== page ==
I attended Kahala Elementary on O‘ahu, and then Holy Nativity School for fourth through sixth grade. In seventh grade, I transferred to Punahou. It was there, in middle school, that I was first confronted with the perceived conflict between my unremitting love of being in the ocean and my desire to “succeed” and “progress” in this society. My personal relationship with the ocean has always been profound, yet I never believed the ocean could also offer me an intellectual means of progression. I had bought into the dominant narrative that surfing and other ocean activities were purely recreational and should not be overindulged lest one succumb to a life of laziness and disrespectability.
I attended Brown University for college, where I was exposed to many diverse cultures. This encouraged me to double major in history and international relations. I wanted to become an international human rights lawyer, so in 1999, I entered the double M.A. and J.D. program at the University of Hawai‘i at Mānoa. During my first year in the graduate political science program, I worked with several brilliant professors, including Michael J. Shapiro, my mentor for this fellowship. I soon realized that my passion was not in pursuing justice and self-determination for peoples through the law, but rather through writing and the exploration of ideas. I completed my M.A. and decided not to enter the law program, but I was still uncertain about my career path. Ironically, it was the ocean which guided me back into academia and what I consider to be the most intellectually stimulating years of my life.Photo: Karin surfing at Mokulē‘ia Beach, O‘ahu.
In 2002, I accepted a dream summer position as a surf guide for a surf camp in Sāmoa on the island of Upolu. During this program, I realized that my surfing community has had a profound impact on indigenous communities throughout Oceania. I began to see underlying political, social, and ethical issues emerging from my surf fantasy—a fantasy that has been glossed over by surfing magazines, advertisements, and by the surf tourism industry. I began to see the impacts that our desire to ride waves has had on the island locales which surfers seek out to indulge their surf fantasies. Despite our perceived identities as organic beings, we are neither innocent nor benign voyagers, a truth which illuminates how our experiences and our practices often escape our intentions and philosophies. I realized that we are no longer merely a community of anti-establishment thrill-seekers; we are now also a group of international, neocolonial capitalists.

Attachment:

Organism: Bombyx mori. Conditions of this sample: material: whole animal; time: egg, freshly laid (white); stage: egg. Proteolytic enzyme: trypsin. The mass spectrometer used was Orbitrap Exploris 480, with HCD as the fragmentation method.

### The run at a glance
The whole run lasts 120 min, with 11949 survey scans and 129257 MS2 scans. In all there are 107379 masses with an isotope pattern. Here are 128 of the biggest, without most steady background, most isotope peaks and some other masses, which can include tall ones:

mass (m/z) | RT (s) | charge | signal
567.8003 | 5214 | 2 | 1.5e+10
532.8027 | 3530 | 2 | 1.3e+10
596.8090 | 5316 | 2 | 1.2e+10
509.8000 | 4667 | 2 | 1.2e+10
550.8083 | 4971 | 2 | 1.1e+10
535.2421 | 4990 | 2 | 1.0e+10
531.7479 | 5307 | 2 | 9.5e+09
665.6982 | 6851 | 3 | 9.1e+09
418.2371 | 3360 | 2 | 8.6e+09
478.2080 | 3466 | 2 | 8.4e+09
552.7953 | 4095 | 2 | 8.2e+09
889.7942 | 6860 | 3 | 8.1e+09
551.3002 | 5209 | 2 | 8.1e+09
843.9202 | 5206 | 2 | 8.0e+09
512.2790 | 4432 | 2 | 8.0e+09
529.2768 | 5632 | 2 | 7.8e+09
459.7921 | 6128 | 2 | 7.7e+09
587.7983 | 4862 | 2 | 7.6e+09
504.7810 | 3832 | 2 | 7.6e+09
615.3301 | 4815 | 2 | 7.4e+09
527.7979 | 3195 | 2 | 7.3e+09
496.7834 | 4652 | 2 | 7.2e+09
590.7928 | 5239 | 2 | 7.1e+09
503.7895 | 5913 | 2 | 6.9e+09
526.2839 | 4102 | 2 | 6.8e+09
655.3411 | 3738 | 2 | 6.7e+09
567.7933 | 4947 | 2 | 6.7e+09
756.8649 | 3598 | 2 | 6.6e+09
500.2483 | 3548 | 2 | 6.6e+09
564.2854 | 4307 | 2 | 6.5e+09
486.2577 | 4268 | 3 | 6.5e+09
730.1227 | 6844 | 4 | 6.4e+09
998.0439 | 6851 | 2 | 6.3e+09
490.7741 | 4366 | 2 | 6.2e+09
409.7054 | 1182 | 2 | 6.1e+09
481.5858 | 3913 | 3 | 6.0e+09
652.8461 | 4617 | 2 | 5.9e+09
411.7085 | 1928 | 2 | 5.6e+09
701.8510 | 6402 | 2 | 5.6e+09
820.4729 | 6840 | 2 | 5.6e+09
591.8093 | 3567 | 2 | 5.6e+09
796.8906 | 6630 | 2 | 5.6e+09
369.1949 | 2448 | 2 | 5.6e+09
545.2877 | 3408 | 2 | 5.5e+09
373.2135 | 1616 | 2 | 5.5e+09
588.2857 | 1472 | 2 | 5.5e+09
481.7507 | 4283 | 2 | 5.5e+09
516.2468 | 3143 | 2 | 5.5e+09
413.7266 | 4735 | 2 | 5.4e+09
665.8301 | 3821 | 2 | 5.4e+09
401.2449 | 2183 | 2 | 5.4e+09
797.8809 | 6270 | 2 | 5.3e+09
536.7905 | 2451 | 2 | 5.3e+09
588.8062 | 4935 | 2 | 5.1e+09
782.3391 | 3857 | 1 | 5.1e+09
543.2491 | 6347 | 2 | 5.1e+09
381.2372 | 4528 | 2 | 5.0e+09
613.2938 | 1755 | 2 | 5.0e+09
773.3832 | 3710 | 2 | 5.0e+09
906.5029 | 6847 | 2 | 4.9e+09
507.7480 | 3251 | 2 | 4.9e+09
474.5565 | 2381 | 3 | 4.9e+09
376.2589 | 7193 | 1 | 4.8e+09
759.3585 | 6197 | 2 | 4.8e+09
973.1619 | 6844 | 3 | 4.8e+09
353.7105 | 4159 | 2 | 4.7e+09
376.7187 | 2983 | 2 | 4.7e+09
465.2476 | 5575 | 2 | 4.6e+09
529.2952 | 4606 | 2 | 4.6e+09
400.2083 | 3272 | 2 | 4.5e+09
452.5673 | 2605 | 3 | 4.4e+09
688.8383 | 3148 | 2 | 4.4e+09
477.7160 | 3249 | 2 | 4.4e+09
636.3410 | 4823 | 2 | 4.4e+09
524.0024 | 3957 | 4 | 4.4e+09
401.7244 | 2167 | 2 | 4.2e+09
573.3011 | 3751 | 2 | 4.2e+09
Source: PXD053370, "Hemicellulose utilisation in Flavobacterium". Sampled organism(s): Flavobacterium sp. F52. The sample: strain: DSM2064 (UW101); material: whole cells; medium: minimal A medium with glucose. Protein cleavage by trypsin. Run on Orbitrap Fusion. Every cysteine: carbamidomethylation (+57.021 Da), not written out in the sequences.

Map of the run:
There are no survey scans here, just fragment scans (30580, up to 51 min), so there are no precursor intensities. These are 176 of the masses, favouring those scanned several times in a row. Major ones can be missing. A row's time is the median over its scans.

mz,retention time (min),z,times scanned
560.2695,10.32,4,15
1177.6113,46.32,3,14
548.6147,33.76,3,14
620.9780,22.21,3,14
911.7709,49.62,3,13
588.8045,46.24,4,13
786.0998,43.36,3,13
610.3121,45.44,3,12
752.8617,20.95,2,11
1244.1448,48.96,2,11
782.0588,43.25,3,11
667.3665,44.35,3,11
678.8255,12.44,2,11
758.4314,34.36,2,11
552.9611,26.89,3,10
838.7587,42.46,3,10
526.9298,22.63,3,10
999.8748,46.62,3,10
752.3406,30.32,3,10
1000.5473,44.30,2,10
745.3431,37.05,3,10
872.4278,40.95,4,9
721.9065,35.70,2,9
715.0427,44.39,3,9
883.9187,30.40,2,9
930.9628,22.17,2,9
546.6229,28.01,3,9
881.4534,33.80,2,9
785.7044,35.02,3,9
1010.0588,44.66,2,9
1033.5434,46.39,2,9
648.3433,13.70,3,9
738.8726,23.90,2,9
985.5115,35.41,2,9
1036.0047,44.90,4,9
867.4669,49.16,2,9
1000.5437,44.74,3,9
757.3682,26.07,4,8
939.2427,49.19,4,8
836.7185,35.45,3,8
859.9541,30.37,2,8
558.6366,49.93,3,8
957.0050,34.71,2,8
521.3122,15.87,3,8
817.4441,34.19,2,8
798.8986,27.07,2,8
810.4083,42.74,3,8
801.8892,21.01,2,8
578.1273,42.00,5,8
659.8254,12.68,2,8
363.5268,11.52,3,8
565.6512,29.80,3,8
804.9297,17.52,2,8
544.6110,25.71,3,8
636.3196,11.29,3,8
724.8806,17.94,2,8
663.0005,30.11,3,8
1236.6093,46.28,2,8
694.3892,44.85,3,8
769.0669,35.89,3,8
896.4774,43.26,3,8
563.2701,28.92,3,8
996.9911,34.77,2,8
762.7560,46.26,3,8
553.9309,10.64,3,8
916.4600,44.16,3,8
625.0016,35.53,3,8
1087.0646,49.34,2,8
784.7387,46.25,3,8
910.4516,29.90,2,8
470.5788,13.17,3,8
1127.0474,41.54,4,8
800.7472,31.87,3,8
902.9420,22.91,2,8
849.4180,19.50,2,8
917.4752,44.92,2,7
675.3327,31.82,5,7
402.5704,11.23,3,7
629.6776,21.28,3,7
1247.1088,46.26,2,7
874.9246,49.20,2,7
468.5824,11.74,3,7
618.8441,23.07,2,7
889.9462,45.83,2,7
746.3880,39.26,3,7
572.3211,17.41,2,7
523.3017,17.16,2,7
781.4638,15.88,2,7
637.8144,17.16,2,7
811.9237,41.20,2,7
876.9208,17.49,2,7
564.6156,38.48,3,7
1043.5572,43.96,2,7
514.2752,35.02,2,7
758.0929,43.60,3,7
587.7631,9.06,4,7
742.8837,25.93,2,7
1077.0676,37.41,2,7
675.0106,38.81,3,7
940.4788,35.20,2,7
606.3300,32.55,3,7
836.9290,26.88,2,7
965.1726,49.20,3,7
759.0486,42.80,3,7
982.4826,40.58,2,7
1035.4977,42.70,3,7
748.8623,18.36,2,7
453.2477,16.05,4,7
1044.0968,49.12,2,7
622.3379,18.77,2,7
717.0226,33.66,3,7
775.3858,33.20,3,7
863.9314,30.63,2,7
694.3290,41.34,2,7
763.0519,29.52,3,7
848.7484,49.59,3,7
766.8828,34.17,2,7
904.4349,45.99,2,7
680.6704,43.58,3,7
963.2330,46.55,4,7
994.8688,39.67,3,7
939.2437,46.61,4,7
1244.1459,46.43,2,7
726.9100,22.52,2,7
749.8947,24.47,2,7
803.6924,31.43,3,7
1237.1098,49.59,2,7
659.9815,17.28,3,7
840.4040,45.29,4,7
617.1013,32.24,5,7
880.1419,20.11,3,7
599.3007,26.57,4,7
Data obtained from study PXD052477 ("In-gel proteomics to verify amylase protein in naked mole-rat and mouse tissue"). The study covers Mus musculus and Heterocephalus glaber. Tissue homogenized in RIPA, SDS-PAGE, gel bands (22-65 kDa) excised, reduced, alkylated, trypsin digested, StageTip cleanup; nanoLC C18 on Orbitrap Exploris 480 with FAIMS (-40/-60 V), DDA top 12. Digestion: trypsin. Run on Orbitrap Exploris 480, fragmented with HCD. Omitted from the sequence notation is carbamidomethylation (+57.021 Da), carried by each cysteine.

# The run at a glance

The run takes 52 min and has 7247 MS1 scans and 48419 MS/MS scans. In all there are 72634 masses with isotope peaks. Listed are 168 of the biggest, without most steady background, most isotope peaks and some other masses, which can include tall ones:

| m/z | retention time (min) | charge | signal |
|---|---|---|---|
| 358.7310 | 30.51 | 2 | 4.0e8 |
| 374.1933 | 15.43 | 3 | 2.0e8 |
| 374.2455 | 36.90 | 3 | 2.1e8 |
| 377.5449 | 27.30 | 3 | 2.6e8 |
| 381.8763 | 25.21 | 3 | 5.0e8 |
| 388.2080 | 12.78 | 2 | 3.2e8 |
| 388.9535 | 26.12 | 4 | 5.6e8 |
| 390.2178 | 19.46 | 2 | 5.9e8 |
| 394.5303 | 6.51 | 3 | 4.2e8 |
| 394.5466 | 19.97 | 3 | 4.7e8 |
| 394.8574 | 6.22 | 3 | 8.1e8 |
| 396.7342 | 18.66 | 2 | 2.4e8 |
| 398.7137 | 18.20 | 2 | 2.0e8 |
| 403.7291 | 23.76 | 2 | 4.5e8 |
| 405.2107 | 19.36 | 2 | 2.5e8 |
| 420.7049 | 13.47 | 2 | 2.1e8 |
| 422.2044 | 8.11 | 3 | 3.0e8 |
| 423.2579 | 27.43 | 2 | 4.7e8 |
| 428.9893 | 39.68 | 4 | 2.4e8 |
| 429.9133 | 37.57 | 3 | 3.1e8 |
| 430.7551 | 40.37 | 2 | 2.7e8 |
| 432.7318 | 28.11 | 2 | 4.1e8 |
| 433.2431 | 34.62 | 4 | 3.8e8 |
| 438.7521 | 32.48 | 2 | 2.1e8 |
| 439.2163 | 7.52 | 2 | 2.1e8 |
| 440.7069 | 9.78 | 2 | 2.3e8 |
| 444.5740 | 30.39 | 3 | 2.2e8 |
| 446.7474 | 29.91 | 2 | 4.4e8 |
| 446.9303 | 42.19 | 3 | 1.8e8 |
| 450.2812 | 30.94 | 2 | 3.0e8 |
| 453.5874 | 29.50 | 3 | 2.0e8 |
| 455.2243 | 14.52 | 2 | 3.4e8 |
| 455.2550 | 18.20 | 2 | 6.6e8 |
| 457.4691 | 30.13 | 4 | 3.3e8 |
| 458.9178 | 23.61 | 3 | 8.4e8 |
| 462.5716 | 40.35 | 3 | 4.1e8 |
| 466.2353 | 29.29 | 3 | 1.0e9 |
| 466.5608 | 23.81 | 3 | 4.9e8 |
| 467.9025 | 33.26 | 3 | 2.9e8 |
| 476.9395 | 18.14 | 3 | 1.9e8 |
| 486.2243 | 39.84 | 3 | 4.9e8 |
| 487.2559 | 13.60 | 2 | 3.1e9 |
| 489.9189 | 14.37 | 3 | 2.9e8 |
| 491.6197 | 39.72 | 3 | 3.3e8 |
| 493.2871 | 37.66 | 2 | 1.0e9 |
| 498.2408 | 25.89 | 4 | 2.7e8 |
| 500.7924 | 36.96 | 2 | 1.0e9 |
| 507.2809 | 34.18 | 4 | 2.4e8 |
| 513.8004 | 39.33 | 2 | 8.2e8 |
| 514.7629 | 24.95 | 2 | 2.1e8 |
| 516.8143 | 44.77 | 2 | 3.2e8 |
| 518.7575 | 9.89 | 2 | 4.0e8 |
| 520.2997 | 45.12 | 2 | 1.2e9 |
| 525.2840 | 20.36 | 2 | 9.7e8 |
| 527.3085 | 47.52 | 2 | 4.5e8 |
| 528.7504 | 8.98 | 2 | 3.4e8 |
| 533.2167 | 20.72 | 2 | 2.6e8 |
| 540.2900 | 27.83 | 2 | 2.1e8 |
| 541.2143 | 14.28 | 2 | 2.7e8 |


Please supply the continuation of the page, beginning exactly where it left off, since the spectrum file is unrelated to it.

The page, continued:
I began to reflect on the impacts that the surf tourism industry might be having in Hawai‘i, and I wondered how surf tourism was affecting Kānaka Maoli (the Hawaiian people). I asked myself how the surf industry plays a part in the neocolonial domination in Hawai‘i. And, more significantly, how does the indigenous activity of he‘e nalu (surfing), along with other oceanic activities, simultaneously provide itself as a means of empowerment for Hawaiians and all Pacific Islanders within this proliferating neocolonial surf tourism industry? With these questions, I entered the doctoral program at the University of Hawai‘i to explore how ocean-based knowledge is potentially empowering for Kānaka Maoli within the complex context brought on by the political colonization of Hawai‘i.
I decided to pursue a doctoral degree because of my experience in Sāmoa and my desire to understand how the indigenous sport of he‘e nalu offered Native Hawaiians a way of reconnecting to “self” in the face of a neocolonial reality, the surf tourism industry. I finished my degree in May of this year, and the best part about finishing has been the psychological freedom. I feel as if I have more time (although I don’t think I actually do) to dive into projects within the community. I can finally change my focus from completing the degree and from being a formal student to engaging the community as a professional, drawing upon the work I conducted at the university.
Photo: Karin’s great-grandfather, Yee See Kau, and grandfather, Paul Yee.